Playing Politics with Safety

Are we playing politics with safety and really taking the whole issue of safety in the trucking industry seriously enough? This is an important question for everyone involved in road transport, not just for those out there spruiking their own agendas.

 

This week has seen the inelegant game of blame being handed around between the stakeholders involved, but the argument has advanced the safety of those involved in the industry not one jot. Bickering about who did what and when is not helpful and is getting us nowhere.

 

The game has changed now we are out of the post election period and know the Turnbull government is back in and will govern with the slimmest of margins. How this situation will help or hinder the cause of safety in the trucking industry is, as yet unclear, we need to wait and see who is who in the ministries and who are the real power brokers in a complicated Senate.

 

We can be sure of one thing, trucking industry matters will not be a priority for anyone involved and any real change or developments are likely to be minor and slow moving. This is probably a good thing, we could do with a bit of steady-as-she-goes for the next few months. It would give the National Heavy Vehicle Regulator time to make some real progress with its agenda.

 

All roads seem to be leading us to July 1 2018 as the date when the fruition of some major projects occur. National registration, a proper roadworthiness situation and further integration of state functions are all going to make the picture clearer and the possibility of better behaviour on safer roads more achievable.

 

Of course, there is not going to be calm waters for these reforms to steer through. We have already seen the lie of the land in the past week or two. With the Coalition back in power, the Transport Workers Union can be certain the Road Safety Remuneration Tribunal is not going to be revived anytime soon.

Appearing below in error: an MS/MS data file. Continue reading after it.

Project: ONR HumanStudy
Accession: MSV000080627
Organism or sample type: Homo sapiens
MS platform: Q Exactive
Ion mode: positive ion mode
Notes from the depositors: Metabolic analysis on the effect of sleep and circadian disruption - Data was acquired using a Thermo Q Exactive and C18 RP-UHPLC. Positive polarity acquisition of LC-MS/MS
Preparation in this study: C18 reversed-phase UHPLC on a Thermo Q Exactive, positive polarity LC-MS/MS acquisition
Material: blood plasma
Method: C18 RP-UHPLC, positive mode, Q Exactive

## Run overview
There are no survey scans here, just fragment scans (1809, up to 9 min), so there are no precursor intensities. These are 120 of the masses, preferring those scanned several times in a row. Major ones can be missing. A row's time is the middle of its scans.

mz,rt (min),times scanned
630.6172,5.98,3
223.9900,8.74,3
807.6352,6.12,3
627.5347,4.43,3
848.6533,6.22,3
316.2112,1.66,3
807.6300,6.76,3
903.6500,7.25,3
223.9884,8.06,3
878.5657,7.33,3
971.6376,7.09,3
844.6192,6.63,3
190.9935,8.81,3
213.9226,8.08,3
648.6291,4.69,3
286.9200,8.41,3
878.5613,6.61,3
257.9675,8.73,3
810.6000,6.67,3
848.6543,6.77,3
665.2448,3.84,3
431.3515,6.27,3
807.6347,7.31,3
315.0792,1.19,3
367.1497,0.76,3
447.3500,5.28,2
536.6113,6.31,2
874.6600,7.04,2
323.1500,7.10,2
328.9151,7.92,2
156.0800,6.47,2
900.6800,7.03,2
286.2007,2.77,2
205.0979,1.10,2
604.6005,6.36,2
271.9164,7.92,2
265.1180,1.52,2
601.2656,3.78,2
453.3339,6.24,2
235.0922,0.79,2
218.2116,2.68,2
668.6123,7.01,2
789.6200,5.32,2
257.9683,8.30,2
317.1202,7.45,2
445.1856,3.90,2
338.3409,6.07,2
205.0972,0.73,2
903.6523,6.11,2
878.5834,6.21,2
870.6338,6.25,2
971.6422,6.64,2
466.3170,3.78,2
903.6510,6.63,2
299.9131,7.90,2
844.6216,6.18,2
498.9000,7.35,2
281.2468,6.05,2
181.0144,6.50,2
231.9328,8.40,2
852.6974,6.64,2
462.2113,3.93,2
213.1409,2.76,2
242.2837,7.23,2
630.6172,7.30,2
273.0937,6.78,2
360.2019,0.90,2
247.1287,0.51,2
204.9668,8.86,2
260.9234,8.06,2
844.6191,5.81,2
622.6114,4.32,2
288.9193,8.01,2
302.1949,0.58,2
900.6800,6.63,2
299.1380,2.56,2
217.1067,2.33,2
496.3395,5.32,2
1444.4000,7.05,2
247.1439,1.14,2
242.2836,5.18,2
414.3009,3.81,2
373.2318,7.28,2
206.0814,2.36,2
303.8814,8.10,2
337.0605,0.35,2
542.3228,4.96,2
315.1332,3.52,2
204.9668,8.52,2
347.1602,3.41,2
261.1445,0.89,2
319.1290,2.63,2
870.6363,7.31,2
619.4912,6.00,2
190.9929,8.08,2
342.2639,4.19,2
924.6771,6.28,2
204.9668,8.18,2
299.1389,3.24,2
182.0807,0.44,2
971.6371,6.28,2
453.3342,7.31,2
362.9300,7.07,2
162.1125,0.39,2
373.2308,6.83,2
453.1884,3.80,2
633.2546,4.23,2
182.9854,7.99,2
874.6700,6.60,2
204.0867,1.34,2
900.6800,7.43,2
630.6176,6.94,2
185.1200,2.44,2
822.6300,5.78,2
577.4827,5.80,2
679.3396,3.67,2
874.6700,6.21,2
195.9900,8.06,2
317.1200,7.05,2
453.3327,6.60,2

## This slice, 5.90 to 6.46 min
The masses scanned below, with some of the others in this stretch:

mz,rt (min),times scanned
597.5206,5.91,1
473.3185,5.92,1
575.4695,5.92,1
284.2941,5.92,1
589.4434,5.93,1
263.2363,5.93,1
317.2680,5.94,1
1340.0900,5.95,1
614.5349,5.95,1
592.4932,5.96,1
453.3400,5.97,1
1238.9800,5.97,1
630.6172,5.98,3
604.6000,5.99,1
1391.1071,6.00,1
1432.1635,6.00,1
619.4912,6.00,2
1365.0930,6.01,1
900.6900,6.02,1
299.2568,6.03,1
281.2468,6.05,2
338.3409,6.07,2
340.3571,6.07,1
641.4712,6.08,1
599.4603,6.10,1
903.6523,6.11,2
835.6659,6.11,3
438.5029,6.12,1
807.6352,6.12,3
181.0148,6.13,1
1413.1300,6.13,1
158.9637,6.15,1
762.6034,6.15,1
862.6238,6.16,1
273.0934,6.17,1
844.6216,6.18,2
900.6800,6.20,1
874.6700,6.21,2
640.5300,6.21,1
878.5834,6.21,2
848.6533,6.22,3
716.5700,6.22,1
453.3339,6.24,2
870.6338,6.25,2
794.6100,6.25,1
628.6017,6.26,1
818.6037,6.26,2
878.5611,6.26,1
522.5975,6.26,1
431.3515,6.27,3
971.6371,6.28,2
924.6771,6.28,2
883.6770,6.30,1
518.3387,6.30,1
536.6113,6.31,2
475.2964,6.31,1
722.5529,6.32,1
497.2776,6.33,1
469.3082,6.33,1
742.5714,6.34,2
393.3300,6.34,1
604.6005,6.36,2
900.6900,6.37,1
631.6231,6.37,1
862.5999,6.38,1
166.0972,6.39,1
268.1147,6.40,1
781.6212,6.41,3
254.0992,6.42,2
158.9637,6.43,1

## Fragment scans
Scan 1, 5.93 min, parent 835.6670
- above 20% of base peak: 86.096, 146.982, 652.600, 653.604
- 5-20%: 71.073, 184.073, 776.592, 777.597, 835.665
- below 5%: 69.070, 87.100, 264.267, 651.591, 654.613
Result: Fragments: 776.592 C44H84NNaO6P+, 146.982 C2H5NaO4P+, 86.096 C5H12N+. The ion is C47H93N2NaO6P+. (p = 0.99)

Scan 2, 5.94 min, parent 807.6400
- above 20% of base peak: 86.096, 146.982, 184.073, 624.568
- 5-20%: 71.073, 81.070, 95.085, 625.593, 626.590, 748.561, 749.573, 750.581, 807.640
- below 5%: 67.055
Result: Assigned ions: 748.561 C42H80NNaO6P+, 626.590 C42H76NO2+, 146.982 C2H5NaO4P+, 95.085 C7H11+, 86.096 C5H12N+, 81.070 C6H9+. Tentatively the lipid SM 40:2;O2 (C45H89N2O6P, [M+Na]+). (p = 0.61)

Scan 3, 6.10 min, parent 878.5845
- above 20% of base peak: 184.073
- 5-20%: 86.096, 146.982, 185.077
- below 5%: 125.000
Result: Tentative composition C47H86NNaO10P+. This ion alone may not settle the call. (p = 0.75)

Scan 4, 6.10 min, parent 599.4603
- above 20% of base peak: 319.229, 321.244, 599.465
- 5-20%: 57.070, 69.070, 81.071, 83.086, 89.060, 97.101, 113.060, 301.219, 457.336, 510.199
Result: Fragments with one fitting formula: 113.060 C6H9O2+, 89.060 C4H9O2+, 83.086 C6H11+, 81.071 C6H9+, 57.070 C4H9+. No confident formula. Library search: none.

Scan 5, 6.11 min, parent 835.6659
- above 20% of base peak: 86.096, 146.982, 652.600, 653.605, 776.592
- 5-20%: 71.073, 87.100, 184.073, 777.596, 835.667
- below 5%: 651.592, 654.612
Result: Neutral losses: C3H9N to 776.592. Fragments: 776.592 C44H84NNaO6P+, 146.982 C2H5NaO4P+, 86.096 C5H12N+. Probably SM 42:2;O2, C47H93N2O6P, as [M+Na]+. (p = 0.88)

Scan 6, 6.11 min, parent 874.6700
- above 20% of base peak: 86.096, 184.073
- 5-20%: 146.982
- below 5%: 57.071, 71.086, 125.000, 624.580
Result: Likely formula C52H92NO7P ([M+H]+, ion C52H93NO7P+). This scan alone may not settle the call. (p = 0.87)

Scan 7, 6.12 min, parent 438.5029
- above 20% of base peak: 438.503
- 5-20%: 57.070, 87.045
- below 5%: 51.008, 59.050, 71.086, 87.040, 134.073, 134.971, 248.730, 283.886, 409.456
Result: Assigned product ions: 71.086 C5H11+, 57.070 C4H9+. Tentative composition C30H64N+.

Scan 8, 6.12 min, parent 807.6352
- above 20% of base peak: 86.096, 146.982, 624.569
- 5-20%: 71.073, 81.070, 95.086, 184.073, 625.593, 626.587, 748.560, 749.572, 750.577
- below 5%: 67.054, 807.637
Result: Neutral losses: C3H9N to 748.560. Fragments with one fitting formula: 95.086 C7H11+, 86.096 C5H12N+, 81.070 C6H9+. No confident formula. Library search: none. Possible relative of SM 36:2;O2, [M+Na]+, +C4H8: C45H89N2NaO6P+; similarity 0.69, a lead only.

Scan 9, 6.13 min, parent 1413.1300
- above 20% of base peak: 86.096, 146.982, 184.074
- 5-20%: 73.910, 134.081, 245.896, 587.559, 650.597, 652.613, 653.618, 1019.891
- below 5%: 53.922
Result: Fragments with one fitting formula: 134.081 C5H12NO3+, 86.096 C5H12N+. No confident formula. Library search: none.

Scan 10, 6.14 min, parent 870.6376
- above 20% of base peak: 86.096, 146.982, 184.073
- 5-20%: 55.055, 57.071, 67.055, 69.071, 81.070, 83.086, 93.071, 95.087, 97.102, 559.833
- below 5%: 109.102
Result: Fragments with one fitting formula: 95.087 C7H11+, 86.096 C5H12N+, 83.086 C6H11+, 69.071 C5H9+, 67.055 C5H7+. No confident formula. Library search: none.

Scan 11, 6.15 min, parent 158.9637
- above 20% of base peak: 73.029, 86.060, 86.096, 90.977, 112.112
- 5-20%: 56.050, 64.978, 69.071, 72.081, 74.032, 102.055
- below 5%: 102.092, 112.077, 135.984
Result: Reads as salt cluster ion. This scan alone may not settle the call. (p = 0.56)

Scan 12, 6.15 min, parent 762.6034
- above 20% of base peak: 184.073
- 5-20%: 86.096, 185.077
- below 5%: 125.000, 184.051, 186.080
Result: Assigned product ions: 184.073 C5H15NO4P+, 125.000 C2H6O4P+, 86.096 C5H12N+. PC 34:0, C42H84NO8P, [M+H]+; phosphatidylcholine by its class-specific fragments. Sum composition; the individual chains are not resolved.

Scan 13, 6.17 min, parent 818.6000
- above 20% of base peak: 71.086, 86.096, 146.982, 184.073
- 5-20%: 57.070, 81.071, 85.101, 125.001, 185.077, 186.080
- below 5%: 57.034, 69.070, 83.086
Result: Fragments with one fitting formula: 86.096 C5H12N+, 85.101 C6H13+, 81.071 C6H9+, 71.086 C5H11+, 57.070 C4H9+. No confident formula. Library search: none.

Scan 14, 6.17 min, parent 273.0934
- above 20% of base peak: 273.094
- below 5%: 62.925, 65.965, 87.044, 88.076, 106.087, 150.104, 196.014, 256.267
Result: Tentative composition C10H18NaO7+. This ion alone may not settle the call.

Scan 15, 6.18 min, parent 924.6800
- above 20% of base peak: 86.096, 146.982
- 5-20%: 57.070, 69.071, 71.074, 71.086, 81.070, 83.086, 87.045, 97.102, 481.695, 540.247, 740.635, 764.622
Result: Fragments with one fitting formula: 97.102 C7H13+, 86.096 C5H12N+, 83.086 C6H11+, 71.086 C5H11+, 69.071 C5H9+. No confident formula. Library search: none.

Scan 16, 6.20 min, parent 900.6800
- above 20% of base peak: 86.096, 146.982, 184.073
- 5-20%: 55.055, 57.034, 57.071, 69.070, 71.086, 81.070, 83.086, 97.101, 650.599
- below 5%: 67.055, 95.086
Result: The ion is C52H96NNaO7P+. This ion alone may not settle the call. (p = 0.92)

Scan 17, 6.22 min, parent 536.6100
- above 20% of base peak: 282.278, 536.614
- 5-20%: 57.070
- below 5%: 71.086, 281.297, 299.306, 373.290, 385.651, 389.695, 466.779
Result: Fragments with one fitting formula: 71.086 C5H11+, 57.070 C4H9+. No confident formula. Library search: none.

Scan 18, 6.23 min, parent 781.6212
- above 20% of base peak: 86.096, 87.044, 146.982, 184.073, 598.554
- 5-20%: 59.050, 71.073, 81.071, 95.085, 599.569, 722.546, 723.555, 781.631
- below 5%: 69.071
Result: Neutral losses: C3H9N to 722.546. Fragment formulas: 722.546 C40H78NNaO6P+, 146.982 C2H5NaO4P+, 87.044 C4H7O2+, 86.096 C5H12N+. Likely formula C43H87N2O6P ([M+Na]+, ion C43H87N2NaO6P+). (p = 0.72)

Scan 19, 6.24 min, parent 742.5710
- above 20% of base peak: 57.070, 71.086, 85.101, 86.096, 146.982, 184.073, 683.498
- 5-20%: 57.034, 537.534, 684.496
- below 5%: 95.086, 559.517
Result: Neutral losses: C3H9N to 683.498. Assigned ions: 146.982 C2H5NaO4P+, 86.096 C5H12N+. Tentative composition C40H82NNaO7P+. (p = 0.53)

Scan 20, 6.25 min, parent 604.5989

The union’s contribution to the safety in trucking debate was a spray against the Australian Trucking Association and NatRoad, accusing them of hypocrisy over the proposal by the National Transport Commission to ground any truck exceeding the legal speed limit by 15 km/h or more.

 

The argument was not particularly well thought out, but gave the TWU an opportunity for the Union to assert the associations and their members did not care about the safety of truck drivers, or the general public. It was also a chance to tell us, the only way to improve safety on the roads for all is to reintroduce the RSRT.

 

The ATA felt the need to rebut the assertions made by the TWU and lay out exactly what had been in its submission to the NTC, in response to the discussion paper talking about grounding speeding trucks. Denying it was setting up a smokescreen to hide unsafe practices and detailing the exact nature of its submission was the ATA’s answer.

 

The whole discussion led us precisely nowhere. The original TWU accusation was flawed and inaccurate, by seeing the need to make some form of rebuttal, the ATA did not take the debate anywhere useful either.

 

I can remember travelling long distances with two young children in the back of my car. The saga of he said she said would go on for way too long and any attempt to calm the temper and return the journey to peace was impossible from the driver’s seat.

 

However, after a period of relative calm, the kids ran out of energy for the fight and found a way to get along. If things went well the situation would de-escalate to the point where I had two happy laughing children in the rear seat and could relax and get on with the job of making it from A to B.

 

What’s the chances of cutting out the squabbling, talking to each other and getting on just well enough to progress the job of making the trucking industry a safer and more productive industry to work in?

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Author: Tim Giles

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